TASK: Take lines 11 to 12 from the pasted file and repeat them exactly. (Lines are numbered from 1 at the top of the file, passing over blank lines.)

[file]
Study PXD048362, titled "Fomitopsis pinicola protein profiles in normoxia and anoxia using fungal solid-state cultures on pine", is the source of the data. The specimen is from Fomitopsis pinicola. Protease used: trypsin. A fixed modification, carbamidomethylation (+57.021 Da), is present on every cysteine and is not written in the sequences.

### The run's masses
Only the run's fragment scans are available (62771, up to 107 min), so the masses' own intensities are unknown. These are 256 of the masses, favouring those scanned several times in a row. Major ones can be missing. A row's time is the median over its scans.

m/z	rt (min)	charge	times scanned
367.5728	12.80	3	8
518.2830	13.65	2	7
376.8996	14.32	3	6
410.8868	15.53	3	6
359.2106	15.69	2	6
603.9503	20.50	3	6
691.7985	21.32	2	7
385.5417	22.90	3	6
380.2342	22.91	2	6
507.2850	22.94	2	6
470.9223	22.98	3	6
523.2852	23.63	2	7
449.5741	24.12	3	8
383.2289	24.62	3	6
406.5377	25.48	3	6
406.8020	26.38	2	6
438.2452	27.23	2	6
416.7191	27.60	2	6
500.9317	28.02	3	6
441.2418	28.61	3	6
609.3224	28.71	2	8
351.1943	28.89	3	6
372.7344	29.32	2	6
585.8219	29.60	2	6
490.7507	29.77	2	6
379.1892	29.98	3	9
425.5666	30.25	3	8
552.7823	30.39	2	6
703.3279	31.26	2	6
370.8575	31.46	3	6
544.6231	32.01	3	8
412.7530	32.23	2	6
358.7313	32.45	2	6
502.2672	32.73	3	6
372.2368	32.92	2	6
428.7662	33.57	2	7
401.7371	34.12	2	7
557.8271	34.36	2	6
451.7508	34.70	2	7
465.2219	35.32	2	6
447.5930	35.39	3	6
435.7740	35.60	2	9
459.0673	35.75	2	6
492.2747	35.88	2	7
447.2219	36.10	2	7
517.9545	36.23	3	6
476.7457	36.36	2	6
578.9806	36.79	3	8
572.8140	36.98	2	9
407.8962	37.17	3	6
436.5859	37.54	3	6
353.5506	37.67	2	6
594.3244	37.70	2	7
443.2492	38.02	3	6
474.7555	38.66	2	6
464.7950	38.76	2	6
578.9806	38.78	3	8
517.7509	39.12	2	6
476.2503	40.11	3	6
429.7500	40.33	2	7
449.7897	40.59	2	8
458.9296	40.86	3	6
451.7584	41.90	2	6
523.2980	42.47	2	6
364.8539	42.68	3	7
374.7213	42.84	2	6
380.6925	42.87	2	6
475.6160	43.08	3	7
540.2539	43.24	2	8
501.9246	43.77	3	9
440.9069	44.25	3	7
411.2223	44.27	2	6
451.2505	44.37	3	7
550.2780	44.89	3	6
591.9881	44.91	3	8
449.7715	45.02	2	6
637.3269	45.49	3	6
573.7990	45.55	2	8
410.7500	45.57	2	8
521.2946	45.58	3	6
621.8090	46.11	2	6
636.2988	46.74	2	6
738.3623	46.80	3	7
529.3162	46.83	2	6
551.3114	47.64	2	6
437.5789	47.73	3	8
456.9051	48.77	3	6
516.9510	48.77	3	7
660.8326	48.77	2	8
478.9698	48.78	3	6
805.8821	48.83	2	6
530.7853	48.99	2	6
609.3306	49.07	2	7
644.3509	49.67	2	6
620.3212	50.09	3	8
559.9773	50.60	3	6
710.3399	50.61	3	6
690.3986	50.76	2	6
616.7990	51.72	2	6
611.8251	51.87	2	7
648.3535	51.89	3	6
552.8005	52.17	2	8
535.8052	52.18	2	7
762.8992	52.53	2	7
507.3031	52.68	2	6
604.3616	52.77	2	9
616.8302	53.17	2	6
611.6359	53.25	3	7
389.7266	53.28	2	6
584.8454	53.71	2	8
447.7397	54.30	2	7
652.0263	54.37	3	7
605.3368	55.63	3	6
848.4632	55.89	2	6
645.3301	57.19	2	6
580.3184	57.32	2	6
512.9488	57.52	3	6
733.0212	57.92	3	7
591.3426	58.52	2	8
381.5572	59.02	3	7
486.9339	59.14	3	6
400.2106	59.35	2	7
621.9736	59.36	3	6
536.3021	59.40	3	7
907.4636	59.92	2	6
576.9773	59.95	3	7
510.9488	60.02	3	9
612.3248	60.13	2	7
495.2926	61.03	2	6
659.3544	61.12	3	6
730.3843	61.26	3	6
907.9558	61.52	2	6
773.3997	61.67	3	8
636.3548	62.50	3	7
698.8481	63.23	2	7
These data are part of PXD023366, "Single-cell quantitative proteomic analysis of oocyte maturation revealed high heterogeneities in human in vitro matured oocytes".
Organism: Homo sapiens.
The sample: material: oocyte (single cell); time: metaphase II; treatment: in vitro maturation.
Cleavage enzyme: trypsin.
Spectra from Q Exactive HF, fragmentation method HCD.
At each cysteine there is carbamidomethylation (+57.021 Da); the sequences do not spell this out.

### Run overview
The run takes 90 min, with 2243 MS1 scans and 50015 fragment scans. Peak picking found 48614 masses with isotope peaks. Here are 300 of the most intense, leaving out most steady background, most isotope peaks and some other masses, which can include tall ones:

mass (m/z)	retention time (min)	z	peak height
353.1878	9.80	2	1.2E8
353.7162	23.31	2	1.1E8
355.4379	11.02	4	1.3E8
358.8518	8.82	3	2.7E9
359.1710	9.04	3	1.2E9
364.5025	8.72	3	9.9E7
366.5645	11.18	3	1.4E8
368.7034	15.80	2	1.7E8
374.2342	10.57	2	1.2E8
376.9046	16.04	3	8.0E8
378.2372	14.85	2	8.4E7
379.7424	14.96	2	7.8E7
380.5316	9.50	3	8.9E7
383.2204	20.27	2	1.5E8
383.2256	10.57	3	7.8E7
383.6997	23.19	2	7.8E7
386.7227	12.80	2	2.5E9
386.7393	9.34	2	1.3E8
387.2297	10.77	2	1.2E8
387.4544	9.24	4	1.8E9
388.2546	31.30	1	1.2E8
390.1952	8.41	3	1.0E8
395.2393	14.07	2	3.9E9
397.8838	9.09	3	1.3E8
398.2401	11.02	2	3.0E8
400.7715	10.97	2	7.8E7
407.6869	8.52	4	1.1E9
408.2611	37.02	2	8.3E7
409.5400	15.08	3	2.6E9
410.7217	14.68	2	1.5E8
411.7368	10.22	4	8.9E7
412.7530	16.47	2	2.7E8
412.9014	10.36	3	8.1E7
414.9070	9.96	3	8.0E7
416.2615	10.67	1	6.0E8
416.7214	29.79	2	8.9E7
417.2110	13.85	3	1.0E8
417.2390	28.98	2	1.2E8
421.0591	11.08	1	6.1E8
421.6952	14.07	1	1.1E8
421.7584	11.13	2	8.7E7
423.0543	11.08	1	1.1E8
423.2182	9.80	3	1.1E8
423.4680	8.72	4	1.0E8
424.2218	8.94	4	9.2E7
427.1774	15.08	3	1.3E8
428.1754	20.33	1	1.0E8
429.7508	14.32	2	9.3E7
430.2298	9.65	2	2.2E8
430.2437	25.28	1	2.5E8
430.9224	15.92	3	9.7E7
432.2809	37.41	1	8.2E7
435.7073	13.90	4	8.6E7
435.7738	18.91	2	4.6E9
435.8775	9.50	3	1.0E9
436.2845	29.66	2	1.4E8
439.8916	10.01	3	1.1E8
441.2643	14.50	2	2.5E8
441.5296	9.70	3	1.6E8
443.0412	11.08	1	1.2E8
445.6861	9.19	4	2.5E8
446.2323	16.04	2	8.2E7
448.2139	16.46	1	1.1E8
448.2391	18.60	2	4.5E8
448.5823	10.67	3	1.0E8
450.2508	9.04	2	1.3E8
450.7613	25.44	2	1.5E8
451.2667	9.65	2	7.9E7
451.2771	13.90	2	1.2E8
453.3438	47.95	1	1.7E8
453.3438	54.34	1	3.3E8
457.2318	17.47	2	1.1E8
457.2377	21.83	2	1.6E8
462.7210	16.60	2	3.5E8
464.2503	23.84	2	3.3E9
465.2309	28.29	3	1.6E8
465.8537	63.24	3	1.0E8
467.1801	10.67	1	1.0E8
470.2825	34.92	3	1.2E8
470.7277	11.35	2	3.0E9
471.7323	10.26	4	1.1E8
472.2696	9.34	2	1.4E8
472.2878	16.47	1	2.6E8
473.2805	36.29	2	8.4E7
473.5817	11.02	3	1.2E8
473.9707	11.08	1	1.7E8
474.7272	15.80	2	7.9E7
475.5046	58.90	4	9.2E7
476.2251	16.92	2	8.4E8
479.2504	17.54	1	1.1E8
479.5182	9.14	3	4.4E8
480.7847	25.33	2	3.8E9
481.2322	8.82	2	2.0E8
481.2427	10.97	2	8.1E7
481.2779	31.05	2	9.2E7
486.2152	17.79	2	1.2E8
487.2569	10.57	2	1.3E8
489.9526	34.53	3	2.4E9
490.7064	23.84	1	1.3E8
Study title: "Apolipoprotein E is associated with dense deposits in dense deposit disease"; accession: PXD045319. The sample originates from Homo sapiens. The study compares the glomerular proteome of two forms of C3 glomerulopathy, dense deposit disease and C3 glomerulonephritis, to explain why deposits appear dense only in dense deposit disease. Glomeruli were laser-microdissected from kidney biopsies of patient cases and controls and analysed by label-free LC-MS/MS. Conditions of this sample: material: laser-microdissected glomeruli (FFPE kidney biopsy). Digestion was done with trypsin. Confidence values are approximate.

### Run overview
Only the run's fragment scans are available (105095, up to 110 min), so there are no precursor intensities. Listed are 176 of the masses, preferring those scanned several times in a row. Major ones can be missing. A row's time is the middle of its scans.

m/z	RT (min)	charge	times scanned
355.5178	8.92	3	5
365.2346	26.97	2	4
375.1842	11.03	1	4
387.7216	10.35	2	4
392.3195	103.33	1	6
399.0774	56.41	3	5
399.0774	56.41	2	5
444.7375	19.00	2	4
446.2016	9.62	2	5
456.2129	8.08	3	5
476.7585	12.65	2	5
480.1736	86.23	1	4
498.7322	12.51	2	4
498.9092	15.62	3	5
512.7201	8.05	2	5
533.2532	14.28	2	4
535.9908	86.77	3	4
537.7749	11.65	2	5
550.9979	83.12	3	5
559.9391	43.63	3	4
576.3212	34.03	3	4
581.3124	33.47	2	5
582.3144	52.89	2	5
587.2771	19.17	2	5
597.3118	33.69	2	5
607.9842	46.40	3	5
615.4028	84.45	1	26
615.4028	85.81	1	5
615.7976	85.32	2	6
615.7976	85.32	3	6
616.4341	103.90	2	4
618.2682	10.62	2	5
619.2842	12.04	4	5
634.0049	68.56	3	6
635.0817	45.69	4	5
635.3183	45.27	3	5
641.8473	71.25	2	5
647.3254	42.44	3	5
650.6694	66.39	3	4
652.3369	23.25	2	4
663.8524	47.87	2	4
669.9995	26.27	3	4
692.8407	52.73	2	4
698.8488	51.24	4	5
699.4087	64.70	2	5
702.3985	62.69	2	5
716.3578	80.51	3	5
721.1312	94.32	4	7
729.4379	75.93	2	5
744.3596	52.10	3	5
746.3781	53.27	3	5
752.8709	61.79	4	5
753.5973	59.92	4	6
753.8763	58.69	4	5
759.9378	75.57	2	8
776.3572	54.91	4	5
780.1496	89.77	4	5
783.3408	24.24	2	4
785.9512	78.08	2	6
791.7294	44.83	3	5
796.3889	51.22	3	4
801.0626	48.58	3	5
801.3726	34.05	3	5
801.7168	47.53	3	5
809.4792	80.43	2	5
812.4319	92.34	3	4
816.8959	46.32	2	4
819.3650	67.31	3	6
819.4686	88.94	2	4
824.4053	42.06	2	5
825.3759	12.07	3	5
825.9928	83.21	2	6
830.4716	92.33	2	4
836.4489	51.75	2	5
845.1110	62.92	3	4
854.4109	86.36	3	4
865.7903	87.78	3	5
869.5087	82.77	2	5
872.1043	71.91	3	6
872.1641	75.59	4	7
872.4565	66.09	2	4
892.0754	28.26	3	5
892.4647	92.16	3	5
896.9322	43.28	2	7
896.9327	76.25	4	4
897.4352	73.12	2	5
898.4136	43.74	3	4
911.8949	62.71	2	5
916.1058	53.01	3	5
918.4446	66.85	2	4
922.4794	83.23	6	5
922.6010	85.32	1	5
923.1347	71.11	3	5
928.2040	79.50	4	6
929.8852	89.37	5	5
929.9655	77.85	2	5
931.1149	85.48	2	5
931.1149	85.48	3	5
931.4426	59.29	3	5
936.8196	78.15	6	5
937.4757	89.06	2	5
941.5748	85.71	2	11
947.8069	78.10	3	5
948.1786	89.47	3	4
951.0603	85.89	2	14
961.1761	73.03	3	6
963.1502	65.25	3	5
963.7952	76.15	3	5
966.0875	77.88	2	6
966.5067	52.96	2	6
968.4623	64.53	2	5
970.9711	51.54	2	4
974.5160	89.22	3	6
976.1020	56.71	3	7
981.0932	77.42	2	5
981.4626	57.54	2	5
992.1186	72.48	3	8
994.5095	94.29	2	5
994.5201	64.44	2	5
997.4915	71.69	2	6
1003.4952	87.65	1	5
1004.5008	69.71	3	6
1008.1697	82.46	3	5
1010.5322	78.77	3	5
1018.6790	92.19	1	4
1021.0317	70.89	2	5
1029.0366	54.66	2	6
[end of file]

691.7985	21.32	2	7
385.5417	22.90	3	6